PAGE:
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Cairo Pop

Youth Music in Contemporary Egypt

2014
Author:

Daniel J. Gilman

Cairo Pop

Going behind the music that accompanied and influenced the Egyptian revolution of 2011

Cairo Pop is the first book to examine shababiyya, the dominant popular music of Egypt that plays incessantly in Cairo, even while Egyptian youth joined in mass protests against their government. Daniel J. Gilman, who lived in Cairo at the time of the revolution, analyzes the relationship between mass-mediated popular music, modernity, and nationalism in the Arab world.

Ignored by scholars and disdained by the local intelligentsia as fluff, Egyptian pop (shababiyya) videos are streamed nonstop on local satellite television and loved by millions throughout the Middle East. Daniel J. Gilman’s is the first serious scholarly account of Egyptian pop, and it is a tour de force. Based on interviews with Cairo fans, he manages to convince us of shababiyya’s significance, explain its position in the music hierarchy, and explain why young listeners so appreciate its ‘sincerity’ and its modernity. An essential read.

Ted Swedenburg, University of Arkansas

Cairo Pop is the first book to examine the dominant popular music of Egypt, shababiyya. Scorned or ignored by scholars and older Egyptians alike, shababiyya plays incessantly in Cairo, even while Egyptian youth joined in mass protests against their government, which eventually helped oust longtime Egyptian president Hosni Mubarak in early 2011. Living in Cairo at the time of the revolution, Daniel J. Gilman saw, and more importantly heard, the impact that popular music can have on culture and politics. Here he contributes a richly ethnographic analysis of the relationship between mass-mediated popular music, modernity, and nationalism in the Arab world.

Before Cairo Pop, most scholarship on the popular music of Egypt focused on musiqa al-ṭarab. Immensely popular in the 1950s and ’60s and even into the ’70s, musiqa al-ṭarab adheres to Arabic musical theory, with non-Western scales based on tunings of the strings of the ‘ud—the lute that features prominently, nearly ubiquitously, in Arabic music. However, today one in five Egyptians is between the ages of 15 and 24; half the population of Egypt is under the age of 25—and shababiyya is their music of choice. By speaking informally with dozens of everyday young people in Cairo, Gilman comes to understand shababiyya as more than just a musical genre: sometimes it is for dancing or seduction, other times it propels social activism, at others it is simply sonic junk food.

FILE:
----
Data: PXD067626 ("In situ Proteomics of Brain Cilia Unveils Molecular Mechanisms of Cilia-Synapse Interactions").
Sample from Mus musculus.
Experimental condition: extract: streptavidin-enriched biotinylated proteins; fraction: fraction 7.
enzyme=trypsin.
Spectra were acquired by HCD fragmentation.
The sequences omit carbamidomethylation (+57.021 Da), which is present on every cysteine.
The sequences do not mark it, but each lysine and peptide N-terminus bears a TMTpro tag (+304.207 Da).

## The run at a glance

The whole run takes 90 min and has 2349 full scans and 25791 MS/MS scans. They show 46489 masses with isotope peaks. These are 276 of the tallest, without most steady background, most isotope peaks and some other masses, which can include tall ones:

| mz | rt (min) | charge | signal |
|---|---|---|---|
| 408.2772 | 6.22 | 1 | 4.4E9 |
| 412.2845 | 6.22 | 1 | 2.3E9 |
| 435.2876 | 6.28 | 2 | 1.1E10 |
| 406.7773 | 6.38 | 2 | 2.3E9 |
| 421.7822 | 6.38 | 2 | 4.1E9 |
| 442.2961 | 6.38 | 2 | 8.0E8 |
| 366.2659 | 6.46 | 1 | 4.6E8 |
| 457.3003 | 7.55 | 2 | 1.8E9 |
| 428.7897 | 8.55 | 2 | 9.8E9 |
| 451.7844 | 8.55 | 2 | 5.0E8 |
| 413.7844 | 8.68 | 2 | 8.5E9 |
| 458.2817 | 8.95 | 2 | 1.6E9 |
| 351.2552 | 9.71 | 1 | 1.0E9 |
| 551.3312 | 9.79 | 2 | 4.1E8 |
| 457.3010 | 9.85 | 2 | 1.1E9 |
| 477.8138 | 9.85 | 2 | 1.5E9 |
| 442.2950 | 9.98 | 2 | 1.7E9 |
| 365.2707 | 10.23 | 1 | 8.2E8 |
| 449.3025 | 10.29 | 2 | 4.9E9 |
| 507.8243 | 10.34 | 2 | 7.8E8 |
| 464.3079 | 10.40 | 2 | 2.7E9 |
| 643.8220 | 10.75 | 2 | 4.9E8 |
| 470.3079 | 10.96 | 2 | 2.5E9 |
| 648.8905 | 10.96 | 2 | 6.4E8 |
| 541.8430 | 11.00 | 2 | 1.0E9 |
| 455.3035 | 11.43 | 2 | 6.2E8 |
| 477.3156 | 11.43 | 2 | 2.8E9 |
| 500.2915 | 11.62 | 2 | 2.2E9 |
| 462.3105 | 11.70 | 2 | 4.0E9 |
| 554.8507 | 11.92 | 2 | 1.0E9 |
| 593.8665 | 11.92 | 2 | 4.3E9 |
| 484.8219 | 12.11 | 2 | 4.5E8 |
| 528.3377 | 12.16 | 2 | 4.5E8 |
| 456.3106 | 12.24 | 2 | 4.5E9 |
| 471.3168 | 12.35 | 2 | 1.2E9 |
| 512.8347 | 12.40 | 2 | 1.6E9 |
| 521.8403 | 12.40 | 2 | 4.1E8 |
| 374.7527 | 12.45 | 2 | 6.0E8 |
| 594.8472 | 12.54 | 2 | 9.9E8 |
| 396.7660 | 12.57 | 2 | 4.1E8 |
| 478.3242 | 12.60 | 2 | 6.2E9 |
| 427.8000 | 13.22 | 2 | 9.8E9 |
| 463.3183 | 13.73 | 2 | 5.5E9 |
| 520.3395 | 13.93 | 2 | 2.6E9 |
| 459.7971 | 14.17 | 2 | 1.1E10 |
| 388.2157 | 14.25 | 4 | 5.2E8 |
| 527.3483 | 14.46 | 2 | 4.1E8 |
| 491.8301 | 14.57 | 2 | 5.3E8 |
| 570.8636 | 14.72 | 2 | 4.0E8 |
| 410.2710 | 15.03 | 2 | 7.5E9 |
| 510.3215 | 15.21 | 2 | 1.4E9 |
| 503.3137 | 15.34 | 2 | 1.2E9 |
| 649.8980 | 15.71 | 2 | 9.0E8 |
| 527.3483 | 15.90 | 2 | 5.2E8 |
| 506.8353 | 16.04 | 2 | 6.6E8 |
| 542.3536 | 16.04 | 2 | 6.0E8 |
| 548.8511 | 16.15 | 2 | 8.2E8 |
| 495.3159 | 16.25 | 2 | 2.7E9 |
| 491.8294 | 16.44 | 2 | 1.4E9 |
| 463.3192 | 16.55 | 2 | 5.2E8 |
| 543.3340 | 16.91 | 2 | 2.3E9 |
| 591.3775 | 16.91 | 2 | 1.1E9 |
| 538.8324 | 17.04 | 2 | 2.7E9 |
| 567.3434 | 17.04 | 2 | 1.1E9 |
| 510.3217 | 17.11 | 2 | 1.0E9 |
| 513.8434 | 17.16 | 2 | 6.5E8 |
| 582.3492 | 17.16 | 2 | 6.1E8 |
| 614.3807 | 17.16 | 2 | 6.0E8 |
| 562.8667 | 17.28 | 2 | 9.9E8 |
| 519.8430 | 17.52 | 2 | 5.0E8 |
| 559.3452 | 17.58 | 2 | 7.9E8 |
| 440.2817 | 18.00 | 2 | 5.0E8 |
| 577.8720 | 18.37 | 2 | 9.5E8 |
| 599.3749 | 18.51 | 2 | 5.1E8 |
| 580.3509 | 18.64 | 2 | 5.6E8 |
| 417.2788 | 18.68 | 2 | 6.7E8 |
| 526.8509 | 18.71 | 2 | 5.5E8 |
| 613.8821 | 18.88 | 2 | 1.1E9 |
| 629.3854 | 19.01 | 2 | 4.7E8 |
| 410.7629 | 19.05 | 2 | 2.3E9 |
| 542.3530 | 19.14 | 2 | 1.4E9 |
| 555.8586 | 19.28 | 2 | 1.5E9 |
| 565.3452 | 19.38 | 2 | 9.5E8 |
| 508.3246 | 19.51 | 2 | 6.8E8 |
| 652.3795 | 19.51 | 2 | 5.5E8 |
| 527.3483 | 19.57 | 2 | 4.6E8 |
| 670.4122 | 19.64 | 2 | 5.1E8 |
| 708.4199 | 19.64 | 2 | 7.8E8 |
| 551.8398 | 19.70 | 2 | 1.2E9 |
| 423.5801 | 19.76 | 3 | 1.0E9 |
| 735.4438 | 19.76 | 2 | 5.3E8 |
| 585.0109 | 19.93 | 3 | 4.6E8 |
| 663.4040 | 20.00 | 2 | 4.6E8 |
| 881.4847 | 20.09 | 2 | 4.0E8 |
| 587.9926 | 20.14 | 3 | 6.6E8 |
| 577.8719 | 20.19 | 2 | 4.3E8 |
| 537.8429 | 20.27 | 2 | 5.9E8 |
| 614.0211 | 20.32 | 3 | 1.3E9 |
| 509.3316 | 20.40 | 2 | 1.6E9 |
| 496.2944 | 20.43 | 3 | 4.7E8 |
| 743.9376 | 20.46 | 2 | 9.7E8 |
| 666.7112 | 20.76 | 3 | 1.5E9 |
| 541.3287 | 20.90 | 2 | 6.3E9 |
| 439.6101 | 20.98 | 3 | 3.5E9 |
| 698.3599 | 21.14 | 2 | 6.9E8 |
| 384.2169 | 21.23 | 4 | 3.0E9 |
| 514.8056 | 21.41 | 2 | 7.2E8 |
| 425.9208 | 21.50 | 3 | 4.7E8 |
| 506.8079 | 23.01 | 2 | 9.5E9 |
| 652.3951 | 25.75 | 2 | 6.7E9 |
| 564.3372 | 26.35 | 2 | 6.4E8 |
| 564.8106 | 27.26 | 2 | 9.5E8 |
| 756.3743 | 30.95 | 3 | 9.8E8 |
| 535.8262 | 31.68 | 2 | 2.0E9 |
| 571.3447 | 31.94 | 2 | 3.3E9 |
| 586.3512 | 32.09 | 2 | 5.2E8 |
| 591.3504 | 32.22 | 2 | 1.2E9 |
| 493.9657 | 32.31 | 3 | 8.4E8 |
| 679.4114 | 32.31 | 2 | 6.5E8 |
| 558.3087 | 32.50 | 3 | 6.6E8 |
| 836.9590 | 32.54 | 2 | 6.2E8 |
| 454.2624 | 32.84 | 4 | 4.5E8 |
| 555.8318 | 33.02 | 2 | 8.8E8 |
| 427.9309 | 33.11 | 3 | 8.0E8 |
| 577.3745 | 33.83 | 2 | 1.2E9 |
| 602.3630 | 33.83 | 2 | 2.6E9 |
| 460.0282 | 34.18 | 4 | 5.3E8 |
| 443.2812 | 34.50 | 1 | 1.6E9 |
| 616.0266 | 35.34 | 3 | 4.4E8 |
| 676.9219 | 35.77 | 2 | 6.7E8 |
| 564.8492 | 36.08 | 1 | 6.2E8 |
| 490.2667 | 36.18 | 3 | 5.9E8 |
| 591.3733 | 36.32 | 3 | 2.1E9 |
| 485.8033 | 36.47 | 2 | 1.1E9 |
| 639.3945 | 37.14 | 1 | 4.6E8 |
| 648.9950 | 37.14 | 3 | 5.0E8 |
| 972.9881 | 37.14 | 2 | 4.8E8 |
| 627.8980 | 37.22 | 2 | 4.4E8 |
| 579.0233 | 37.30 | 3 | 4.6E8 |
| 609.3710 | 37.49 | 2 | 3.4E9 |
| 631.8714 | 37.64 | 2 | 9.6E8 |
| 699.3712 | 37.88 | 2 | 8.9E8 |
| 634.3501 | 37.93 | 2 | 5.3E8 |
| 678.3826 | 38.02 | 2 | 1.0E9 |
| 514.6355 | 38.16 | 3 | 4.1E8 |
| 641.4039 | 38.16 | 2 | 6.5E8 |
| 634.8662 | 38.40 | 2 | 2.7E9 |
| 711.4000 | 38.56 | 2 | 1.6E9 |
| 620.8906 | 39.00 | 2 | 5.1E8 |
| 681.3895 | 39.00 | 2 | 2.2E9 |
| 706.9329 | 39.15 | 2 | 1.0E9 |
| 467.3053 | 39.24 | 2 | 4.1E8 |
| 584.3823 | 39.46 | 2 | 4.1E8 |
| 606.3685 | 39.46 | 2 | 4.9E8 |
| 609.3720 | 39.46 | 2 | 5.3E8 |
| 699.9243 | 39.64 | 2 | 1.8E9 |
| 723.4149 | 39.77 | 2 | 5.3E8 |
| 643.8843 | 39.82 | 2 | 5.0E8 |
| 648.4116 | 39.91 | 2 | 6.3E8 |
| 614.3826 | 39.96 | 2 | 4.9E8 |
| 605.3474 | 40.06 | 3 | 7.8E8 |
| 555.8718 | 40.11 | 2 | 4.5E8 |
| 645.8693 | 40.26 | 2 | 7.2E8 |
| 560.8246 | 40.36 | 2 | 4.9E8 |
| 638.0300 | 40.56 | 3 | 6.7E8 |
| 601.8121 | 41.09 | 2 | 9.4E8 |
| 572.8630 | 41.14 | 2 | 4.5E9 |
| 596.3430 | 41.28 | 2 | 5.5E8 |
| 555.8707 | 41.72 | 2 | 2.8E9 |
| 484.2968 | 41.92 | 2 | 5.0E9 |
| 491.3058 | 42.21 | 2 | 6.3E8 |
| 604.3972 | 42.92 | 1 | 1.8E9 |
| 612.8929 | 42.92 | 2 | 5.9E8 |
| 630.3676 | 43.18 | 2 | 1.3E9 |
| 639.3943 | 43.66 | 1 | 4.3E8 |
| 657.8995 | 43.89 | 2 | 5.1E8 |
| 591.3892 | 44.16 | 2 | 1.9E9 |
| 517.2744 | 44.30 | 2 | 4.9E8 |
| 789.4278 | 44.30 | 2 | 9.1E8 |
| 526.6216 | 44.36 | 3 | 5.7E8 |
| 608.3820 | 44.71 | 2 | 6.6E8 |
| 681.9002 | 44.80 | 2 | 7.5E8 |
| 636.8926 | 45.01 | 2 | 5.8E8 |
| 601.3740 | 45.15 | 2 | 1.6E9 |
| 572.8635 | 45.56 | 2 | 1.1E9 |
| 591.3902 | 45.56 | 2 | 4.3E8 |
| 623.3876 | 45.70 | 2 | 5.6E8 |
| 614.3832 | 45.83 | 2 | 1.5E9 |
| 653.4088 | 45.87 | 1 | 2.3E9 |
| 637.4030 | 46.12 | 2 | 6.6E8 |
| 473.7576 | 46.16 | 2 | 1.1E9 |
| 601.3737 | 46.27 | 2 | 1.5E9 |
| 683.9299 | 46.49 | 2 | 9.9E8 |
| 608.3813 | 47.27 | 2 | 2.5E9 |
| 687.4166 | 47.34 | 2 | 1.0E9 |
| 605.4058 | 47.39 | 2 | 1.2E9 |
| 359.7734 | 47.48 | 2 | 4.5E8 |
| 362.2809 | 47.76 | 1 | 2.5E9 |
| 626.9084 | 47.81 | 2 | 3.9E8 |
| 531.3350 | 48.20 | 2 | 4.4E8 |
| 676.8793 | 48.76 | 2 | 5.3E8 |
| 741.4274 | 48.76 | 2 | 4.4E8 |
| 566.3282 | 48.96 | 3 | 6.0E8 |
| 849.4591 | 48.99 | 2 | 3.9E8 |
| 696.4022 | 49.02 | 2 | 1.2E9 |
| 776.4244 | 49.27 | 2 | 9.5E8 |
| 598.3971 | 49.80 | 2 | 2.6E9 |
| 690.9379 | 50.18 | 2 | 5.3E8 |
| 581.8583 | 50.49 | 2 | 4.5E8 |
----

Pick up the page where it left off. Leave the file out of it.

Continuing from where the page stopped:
In addition to providing a clear Egyptian musical history as well as a succinct modern political history of the nation, Cairo Pop elevates the aural and visual aesthetic of shababiyya—and its role in the lives of a nation’s youth.

Cairo Pop

Daniel J. Gilman is assistant professor of anthropology at DePauw University.

Cairo Pop

Ignored by scholars and disdained by the local intelligentsia as fluff, Egyptian pop (shababiyya) videos are streamed nonstop on local satellite television and loved by millions throughout the Middle East. Daniel J. Gilman’s is the first serious scholarly account of Egyptian pop, and it is a tour de force. Based on interviews with Cairo fans, he manages to convince us of shababiyya’s significance, explain its position in the music hierarchy, and explain why young listeners so appreciate its ‘sincerity’ and its modernity. An essential read.

Ted Swedenburg, University of Arkansas

An erudite examination of the interplay among pop culture,
society and national identity.

George de Stefano, Pop Matters

Gilman succeeds in taking on a huge task, parsing out at an exceptional level the relationships found between a variety of musical styles and their fan bases. Indeed, by querying “What is Egyptian music?” he is in truth raising a far greater question, namely: “What is Egypt?” (p. 127).

Middle East Media and Book Reviews Online

Cairo Pop

Contents

Preface
Acknowledgments
Note on Transliteration and Pseudonyms

Introduction: Good Music, Bad Music, and Youth Music

1. “My Patience Is Short”: Youth Talk about Grandpa’s Music
2. “Oh, My Brown-skinned Darling”: Sex, Music, and Egyptian-ness
3. “The Hardest Thing to Say”: Taxonomies of Aesthetics
4. “A Poem Befitting of Her”: Ambiguity and Sincerity in Revolutionary Pop Culture

Epilogue: On the Counter-Revolution

Notes
Glossary
Bibliography
Index